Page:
Drucker: Blind Spots

Johanna Drucker has an essay in the Chronicle about how humanists should be involved developing their work environments, Blind Spots. She has a nice phrase for the attitude by some scholars that someone else should do the work of developing the knowledge environment of the future – she calls it the “hand-waving magic wand approach to the future”. She concludes here essay,

Unless scholars in the humanities help design and model the environments in which they will work, they will not be able to use them. Tools developed for PlayStation and PowerPoint, Word, and Excel will be as appropriate to our intellectual labors as a Playskool workbench is to the chores of a real plumber. I once bought a very beautiful portable Olivetti typewriter because an artist friend of mine said it was so elegantly designed that it had been immediately put into the Museum of Modern Art collection. The problem? It wasn’t designed for typing. Any keyboardist with any skill at all constantly clogged its keys. A thing of beauty, it was a pain forever. I finally threw it from the fourth-floor tower of Wurster Hall at the University of California at Berkeley. Try doing that with the interface to your university library. Now reflect on who is responsible for getting it to work as an environment that supports scholarship.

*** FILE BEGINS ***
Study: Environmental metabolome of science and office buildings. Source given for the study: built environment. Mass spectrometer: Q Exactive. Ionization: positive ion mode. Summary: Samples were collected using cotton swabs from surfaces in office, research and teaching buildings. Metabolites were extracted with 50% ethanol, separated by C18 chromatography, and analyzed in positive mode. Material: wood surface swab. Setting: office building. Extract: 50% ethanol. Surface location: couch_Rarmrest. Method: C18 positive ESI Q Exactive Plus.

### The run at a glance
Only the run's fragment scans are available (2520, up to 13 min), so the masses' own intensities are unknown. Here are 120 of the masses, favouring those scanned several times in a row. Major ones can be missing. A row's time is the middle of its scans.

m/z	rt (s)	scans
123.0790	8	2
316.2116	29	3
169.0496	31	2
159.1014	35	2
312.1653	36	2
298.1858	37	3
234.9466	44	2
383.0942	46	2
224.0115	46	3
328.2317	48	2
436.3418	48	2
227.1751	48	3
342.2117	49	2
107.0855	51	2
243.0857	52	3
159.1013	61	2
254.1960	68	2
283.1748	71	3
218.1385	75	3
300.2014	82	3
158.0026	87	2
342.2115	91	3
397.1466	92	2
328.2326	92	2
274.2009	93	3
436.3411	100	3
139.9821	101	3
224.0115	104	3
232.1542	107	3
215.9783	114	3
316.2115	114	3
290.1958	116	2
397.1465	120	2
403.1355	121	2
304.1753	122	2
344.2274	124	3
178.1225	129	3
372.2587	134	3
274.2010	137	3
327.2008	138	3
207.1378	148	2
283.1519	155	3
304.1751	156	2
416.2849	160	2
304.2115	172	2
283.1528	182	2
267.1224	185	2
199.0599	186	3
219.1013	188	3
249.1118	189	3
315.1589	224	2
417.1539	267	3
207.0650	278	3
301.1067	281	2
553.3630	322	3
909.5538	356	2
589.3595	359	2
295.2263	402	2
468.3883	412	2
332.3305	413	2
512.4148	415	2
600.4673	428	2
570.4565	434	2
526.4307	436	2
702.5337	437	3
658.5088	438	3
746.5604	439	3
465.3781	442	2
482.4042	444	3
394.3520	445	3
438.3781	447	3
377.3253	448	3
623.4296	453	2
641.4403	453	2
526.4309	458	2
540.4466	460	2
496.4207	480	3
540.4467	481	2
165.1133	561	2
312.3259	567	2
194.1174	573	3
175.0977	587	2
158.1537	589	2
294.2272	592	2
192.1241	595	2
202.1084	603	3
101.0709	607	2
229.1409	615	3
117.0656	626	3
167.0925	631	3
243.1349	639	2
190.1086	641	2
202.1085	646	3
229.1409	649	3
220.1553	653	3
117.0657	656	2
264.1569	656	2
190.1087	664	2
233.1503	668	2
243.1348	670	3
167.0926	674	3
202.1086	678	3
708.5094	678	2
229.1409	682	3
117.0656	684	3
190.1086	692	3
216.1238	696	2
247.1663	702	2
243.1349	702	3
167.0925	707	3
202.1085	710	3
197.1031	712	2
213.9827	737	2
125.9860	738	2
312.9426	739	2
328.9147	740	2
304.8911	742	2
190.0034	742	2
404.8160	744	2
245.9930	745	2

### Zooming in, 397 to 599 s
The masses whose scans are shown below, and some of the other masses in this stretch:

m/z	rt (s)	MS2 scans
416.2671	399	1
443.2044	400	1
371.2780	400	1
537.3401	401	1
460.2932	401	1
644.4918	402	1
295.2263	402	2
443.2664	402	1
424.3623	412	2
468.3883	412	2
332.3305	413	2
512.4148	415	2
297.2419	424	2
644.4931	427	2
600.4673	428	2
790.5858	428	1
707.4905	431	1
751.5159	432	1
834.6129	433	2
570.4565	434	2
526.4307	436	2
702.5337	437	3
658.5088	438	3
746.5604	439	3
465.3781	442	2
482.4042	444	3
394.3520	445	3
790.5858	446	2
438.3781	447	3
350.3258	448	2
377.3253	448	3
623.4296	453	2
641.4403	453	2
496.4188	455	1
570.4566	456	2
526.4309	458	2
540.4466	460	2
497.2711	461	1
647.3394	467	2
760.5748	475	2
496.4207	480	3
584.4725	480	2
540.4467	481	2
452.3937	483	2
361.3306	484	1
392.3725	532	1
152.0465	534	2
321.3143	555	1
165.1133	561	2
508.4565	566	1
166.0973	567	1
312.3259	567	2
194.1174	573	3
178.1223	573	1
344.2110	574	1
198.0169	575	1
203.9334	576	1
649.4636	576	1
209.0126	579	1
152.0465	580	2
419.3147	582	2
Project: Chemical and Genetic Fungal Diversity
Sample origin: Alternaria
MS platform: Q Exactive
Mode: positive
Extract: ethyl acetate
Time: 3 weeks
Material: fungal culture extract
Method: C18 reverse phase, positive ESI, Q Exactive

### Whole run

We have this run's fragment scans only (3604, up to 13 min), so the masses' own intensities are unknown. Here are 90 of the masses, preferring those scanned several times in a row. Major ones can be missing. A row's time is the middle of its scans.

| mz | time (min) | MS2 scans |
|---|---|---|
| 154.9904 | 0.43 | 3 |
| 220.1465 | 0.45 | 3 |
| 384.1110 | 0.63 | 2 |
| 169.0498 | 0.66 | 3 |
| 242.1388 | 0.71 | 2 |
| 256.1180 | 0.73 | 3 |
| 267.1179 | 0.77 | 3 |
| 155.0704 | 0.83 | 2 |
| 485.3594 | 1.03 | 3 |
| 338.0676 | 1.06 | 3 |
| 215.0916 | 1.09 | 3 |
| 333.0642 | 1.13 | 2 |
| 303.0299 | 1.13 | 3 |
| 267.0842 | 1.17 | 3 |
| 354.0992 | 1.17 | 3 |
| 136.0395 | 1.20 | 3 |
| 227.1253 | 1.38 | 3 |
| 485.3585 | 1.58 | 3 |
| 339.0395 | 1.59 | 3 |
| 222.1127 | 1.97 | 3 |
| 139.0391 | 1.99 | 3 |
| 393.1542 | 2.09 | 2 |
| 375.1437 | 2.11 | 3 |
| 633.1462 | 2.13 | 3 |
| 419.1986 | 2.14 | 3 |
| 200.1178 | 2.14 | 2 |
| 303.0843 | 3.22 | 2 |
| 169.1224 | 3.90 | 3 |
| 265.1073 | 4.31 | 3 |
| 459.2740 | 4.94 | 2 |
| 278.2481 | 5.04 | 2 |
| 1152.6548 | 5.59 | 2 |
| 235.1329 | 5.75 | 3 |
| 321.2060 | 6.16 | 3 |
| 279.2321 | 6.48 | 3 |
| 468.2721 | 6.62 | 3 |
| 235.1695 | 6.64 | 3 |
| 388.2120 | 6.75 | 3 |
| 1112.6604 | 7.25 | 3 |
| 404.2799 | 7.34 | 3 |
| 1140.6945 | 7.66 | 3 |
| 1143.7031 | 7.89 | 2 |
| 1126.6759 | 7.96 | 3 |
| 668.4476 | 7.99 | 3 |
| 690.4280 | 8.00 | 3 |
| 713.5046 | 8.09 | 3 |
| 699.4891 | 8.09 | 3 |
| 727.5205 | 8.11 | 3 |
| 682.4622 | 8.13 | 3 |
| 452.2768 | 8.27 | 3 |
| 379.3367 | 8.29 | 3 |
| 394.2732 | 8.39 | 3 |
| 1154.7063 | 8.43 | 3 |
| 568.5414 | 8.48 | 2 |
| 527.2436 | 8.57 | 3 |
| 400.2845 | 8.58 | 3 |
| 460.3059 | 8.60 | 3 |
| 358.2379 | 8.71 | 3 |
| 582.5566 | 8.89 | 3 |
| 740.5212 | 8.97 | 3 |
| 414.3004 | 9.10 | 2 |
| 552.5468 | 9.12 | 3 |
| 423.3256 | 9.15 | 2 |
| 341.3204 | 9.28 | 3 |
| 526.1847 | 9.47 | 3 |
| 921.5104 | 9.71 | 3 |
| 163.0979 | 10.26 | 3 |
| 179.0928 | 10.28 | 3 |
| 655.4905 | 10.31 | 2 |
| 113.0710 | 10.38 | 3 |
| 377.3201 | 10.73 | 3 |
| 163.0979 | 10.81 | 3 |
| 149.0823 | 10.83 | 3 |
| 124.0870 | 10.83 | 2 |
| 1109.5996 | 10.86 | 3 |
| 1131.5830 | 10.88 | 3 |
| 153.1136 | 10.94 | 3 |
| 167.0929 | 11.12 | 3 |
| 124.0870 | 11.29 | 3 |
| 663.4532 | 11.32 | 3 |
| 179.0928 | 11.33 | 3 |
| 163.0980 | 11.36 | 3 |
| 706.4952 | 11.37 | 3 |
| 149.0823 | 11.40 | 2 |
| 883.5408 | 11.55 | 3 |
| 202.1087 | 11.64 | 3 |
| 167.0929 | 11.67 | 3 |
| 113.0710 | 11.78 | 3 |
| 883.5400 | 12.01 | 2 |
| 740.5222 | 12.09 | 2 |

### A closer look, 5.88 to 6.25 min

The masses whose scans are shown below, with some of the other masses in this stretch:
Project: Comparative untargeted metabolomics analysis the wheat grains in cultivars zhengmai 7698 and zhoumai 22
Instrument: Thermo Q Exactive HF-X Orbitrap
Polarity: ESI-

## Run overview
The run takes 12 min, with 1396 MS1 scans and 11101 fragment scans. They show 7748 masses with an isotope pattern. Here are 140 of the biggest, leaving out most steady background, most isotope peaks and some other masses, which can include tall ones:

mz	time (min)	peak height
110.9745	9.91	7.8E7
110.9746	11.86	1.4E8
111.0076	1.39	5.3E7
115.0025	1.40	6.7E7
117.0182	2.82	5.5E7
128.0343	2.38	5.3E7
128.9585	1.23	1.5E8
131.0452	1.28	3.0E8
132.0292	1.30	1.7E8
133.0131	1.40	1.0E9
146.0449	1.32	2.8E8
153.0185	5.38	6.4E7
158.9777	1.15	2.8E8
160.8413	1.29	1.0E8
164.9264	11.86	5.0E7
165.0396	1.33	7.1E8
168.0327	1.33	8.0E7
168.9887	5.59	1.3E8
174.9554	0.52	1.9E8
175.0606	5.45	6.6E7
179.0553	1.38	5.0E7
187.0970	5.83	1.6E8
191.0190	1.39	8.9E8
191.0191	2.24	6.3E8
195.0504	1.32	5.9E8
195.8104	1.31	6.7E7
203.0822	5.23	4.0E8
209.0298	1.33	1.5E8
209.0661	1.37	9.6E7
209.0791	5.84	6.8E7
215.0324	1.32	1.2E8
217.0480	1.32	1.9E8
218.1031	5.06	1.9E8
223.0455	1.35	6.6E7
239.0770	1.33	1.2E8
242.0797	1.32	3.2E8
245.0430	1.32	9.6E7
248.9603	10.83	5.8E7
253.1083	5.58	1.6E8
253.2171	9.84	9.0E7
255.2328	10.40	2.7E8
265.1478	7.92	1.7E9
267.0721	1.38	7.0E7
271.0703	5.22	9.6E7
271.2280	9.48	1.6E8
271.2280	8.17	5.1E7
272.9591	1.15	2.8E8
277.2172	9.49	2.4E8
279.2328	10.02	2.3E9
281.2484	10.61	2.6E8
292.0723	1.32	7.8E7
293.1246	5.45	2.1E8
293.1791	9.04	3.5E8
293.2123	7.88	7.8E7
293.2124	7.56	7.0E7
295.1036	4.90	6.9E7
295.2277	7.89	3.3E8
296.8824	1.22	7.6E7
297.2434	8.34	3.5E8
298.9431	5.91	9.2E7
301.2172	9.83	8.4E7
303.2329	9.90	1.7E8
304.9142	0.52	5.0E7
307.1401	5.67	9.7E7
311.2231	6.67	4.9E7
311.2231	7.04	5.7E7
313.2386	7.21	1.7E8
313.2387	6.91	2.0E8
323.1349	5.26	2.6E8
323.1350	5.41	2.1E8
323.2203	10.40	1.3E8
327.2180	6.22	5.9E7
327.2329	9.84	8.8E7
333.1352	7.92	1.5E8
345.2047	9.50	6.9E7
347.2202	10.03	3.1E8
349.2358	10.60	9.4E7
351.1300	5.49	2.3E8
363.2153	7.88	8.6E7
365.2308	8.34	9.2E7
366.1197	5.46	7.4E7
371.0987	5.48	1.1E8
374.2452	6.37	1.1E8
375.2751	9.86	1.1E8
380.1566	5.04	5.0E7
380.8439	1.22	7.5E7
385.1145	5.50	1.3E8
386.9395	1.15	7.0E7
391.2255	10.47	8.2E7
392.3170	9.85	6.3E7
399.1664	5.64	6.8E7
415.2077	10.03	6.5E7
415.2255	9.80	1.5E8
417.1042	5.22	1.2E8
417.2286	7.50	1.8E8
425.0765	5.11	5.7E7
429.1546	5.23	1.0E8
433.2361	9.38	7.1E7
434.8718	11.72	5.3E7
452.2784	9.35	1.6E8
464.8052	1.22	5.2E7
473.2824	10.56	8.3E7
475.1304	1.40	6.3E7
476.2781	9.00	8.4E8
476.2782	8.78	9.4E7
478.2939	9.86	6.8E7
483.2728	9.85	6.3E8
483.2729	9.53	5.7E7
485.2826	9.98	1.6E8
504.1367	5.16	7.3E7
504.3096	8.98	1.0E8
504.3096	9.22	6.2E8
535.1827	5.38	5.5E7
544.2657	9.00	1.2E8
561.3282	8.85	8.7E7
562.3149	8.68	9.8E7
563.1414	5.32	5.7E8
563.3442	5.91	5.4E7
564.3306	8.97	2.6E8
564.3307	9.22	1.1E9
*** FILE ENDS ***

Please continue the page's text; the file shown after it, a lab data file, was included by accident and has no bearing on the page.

We face a critical juncture. Leaving it to “them” is unfair, wrongheaded, and irresponsible. Them is us.

Johanna’s essay is addressed to scholars reminding us that we need to take responsibility for working things out. There is, however, another audience that needs to be addressed and that is the audience that believes that humanists aren’t the right people to be involved in designing infrastructure. The argument would be that there are professional software engineers who are trained to design portals for communities – they should be given the job so we don’t end up reinventing the wheel or doing a poor job. Obviously the answer lies in a creative design collaboration and humanists with computing development experience can play a crucial role in the mix, but how do we build such teams?